Gurney, Lance Rory

### Description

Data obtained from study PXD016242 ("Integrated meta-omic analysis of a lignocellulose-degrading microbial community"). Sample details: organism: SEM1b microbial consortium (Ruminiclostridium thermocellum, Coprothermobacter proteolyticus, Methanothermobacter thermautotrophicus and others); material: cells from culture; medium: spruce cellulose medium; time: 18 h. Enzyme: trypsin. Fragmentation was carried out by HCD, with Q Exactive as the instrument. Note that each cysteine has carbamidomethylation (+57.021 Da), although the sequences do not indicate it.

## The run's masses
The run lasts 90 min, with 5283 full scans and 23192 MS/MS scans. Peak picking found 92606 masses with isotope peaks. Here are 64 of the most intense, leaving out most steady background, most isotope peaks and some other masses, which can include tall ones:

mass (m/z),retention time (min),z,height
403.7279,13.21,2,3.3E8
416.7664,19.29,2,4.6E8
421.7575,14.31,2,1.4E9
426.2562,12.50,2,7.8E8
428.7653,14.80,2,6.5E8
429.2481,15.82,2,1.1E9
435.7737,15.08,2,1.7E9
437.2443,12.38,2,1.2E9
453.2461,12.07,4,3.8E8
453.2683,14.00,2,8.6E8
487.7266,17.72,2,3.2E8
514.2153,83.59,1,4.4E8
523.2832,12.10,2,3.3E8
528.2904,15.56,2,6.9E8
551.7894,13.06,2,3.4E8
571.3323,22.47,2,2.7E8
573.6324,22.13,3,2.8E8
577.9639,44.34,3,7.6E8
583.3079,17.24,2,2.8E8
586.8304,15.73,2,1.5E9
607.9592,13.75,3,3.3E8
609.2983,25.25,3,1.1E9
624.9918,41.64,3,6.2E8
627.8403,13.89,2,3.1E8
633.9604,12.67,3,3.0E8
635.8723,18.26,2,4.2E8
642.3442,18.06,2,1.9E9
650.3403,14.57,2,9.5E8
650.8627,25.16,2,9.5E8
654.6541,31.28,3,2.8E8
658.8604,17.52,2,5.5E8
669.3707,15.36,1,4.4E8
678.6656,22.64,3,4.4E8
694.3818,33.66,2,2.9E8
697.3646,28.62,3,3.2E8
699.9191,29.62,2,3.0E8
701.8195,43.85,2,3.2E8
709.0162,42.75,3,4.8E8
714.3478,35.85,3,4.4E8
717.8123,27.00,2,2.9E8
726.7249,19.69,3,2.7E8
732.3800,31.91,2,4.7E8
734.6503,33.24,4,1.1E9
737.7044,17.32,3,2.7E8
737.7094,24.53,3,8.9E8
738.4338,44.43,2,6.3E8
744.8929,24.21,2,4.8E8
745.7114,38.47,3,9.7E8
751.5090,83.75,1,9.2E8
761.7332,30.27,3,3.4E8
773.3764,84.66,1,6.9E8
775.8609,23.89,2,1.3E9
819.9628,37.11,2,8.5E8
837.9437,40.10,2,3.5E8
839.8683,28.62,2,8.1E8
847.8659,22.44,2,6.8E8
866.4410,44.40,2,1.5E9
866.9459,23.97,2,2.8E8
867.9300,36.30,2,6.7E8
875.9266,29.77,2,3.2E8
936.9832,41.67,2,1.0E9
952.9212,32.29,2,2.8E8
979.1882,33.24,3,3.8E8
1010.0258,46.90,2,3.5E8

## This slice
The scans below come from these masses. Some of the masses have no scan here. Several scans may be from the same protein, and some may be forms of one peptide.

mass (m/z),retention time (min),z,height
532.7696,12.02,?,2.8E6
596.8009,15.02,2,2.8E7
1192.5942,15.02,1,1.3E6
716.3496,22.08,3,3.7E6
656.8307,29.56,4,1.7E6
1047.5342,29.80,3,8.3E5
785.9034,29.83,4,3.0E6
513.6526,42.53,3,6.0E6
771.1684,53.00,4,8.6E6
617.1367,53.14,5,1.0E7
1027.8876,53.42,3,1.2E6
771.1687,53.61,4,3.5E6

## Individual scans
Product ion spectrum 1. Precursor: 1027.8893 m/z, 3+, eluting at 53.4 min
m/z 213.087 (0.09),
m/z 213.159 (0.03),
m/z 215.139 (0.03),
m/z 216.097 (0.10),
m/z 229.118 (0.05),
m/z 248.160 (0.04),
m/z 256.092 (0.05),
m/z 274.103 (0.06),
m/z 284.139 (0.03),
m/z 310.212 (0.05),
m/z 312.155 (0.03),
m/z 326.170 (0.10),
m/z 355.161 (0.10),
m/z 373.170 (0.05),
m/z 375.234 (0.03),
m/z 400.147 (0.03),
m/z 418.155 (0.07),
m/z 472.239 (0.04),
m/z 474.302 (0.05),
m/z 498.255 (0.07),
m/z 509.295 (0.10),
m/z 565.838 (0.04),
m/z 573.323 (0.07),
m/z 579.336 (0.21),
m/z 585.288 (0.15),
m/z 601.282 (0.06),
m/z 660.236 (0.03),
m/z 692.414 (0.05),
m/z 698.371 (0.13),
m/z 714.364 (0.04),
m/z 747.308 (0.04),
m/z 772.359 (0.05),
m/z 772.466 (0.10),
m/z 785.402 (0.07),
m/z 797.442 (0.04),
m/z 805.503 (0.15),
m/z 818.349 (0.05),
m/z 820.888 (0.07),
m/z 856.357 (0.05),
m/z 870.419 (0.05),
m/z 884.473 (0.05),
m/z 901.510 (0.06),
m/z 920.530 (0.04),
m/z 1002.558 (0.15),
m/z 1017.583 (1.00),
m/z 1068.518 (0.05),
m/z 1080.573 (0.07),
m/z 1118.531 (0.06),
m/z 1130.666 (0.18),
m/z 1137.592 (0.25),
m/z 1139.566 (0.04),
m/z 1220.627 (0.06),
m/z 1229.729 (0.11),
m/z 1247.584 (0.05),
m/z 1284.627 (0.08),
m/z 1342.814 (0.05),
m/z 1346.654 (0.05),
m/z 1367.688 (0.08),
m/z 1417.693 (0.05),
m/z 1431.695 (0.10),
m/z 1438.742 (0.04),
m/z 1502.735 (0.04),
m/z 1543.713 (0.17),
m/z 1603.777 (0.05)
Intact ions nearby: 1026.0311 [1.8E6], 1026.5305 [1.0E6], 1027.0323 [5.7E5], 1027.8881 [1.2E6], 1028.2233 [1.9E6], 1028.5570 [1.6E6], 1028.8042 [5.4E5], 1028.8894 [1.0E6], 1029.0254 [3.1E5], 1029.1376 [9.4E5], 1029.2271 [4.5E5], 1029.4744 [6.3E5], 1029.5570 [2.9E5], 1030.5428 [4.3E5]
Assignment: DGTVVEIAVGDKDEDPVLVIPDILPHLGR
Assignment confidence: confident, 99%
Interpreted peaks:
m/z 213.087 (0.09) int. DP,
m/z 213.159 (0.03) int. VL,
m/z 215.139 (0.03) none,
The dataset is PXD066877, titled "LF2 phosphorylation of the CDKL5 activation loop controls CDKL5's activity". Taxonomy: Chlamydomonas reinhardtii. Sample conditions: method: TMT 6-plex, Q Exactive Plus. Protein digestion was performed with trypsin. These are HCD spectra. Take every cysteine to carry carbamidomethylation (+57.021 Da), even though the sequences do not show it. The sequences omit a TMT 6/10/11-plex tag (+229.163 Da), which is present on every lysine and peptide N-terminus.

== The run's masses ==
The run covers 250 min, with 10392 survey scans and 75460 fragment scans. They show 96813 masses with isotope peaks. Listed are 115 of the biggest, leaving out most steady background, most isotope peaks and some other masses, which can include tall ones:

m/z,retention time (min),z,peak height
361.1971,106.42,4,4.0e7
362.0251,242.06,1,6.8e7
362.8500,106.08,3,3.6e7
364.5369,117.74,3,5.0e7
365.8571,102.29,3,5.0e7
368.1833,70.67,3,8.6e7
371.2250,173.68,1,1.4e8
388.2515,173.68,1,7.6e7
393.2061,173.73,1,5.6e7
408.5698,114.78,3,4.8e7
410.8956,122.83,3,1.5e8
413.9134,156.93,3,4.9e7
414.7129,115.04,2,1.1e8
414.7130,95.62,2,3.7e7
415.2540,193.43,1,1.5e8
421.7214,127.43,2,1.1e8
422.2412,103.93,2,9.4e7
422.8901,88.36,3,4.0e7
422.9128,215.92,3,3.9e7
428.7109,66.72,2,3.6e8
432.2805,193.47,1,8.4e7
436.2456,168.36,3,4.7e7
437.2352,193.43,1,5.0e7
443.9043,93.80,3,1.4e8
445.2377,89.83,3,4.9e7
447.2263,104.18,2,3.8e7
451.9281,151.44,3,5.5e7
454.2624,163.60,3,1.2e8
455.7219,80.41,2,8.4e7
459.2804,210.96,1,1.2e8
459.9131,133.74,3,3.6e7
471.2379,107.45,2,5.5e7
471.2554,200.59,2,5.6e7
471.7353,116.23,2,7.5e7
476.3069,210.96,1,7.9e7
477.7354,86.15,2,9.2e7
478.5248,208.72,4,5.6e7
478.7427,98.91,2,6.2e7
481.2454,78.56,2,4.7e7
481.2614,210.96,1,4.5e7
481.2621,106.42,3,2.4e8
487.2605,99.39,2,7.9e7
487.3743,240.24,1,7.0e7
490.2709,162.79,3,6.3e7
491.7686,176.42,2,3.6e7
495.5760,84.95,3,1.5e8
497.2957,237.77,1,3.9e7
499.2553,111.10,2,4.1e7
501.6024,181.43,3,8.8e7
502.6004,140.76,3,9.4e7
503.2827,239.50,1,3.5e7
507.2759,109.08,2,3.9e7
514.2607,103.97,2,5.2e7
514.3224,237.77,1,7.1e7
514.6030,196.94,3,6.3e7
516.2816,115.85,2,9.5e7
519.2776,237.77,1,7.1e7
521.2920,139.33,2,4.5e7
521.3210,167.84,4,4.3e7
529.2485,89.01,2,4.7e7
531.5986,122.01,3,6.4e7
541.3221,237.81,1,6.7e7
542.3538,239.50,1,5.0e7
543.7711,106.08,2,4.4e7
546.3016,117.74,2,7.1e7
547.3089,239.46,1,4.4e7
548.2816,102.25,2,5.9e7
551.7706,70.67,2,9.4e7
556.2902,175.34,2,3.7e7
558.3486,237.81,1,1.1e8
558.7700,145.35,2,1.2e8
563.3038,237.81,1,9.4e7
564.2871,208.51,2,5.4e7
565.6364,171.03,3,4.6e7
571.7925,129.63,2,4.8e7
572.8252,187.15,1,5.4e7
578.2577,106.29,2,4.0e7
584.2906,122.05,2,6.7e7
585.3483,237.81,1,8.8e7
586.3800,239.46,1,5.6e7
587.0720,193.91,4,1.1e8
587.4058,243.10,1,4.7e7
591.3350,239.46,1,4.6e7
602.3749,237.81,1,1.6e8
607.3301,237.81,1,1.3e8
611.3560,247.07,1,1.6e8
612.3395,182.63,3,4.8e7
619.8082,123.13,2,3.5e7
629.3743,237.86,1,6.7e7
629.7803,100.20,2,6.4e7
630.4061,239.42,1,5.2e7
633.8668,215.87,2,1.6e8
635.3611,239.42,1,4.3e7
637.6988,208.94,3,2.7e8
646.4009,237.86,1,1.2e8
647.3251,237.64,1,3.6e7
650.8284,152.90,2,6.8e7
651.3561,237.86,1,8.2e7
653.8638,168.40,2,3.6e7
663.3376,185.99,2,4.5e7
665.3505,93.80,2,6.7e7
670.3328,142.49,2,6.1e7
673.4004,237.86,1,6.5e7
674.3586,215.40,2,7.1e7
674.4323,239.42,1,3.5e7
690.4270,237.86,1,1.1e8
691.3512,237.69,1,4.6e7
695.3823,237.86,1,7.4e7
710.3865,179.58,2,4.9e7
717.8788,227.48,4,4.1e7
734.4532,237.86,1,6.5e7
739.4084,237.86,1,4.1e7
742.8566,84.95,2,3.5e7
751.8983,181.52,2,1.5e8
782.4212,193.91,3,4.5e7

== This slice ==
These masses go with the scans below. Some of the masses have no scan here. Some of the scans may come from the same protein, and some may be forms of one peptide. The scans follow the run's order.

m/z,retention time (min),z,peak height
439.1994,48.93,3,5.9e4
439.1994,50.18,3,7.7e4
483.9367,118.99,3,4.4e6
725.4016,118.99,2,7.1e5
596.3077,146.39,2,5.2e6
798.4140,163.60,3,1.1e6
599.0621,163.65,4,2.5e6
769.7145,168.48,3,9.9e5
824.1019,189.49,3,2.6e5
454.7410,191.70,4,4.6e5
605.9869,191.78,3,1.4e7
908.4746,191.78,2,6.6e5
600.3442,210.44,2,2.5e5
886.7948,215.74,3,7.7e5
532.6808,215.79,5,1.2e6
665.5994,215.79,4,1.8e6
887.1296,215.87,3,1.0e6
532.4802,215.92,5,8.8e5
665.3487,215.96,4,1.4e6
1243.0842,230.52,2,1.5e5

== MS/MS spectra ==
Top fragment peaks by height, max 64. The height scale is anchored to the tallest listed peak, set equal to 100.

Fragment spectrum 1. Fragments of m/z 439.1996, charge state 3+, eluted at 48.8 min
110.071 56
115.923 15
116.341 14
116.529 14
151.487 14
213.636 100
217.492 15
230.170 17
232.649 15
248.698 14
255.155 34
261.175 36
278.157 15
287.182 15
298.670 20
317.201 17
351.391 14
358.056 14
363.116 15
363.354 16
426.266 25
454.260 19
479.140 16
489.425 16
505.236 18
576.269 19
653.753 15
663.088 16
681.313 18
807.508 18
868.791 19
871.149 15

We give a streamlined and self-contained construction of the category of schemes from the functor of points perspective. In the first part the necessary preliminary material is reviewed. We begin with some brief remarks on set theory in order to avoid size issues. Then the necessary facts from category theory are recalled, in particular the definition and standard properties of functor categories with values in the category of sets. Then the necessary facts from commutative algebra are...[Show more] recalled. We then introduce absolutely flat rings and some of their properties and applications are given. Finally, we recall the base properties of integral homomorphisms of rings and in particular norm and characteristic polynomial maps associated to a finite locally free homomorphism. In the second part the category of spaces is defined as a subcategory of the category functors from the category of rings to the category of sets. The basic properties of the category of spaces are then given and affine spaces and the affinisation functor are defined. We then introduce the two fundamental finiteness conditions: coherence and local finite presentation. These two concepts are what underlies two most important tools in the functor of points setting: descent and passage to the limit. We then consider subspaces in detail and describe several methods of construction for subspaces and of detecting their properties, making heavy use of absolutely flat spaces. We then extend some basic notions from commutative algebra (integral homomorphisms, norms and characteristic polynomials) to the setting of spaces. In the third and final part the category of schemes is defined as a subcategory of the category of spaces. The method of localisation is introduced as are the notions of flatness and quasi-finiteness. We then use the functorial machinery that has been set up to prove several non-trivial facts in the theory of schemes: the existence of certain quotients in the category of schemes, conditions for the image of a morphism of schemes to exist, and that the category of algebraic groups over a field is abelian. -- provided by Candidate.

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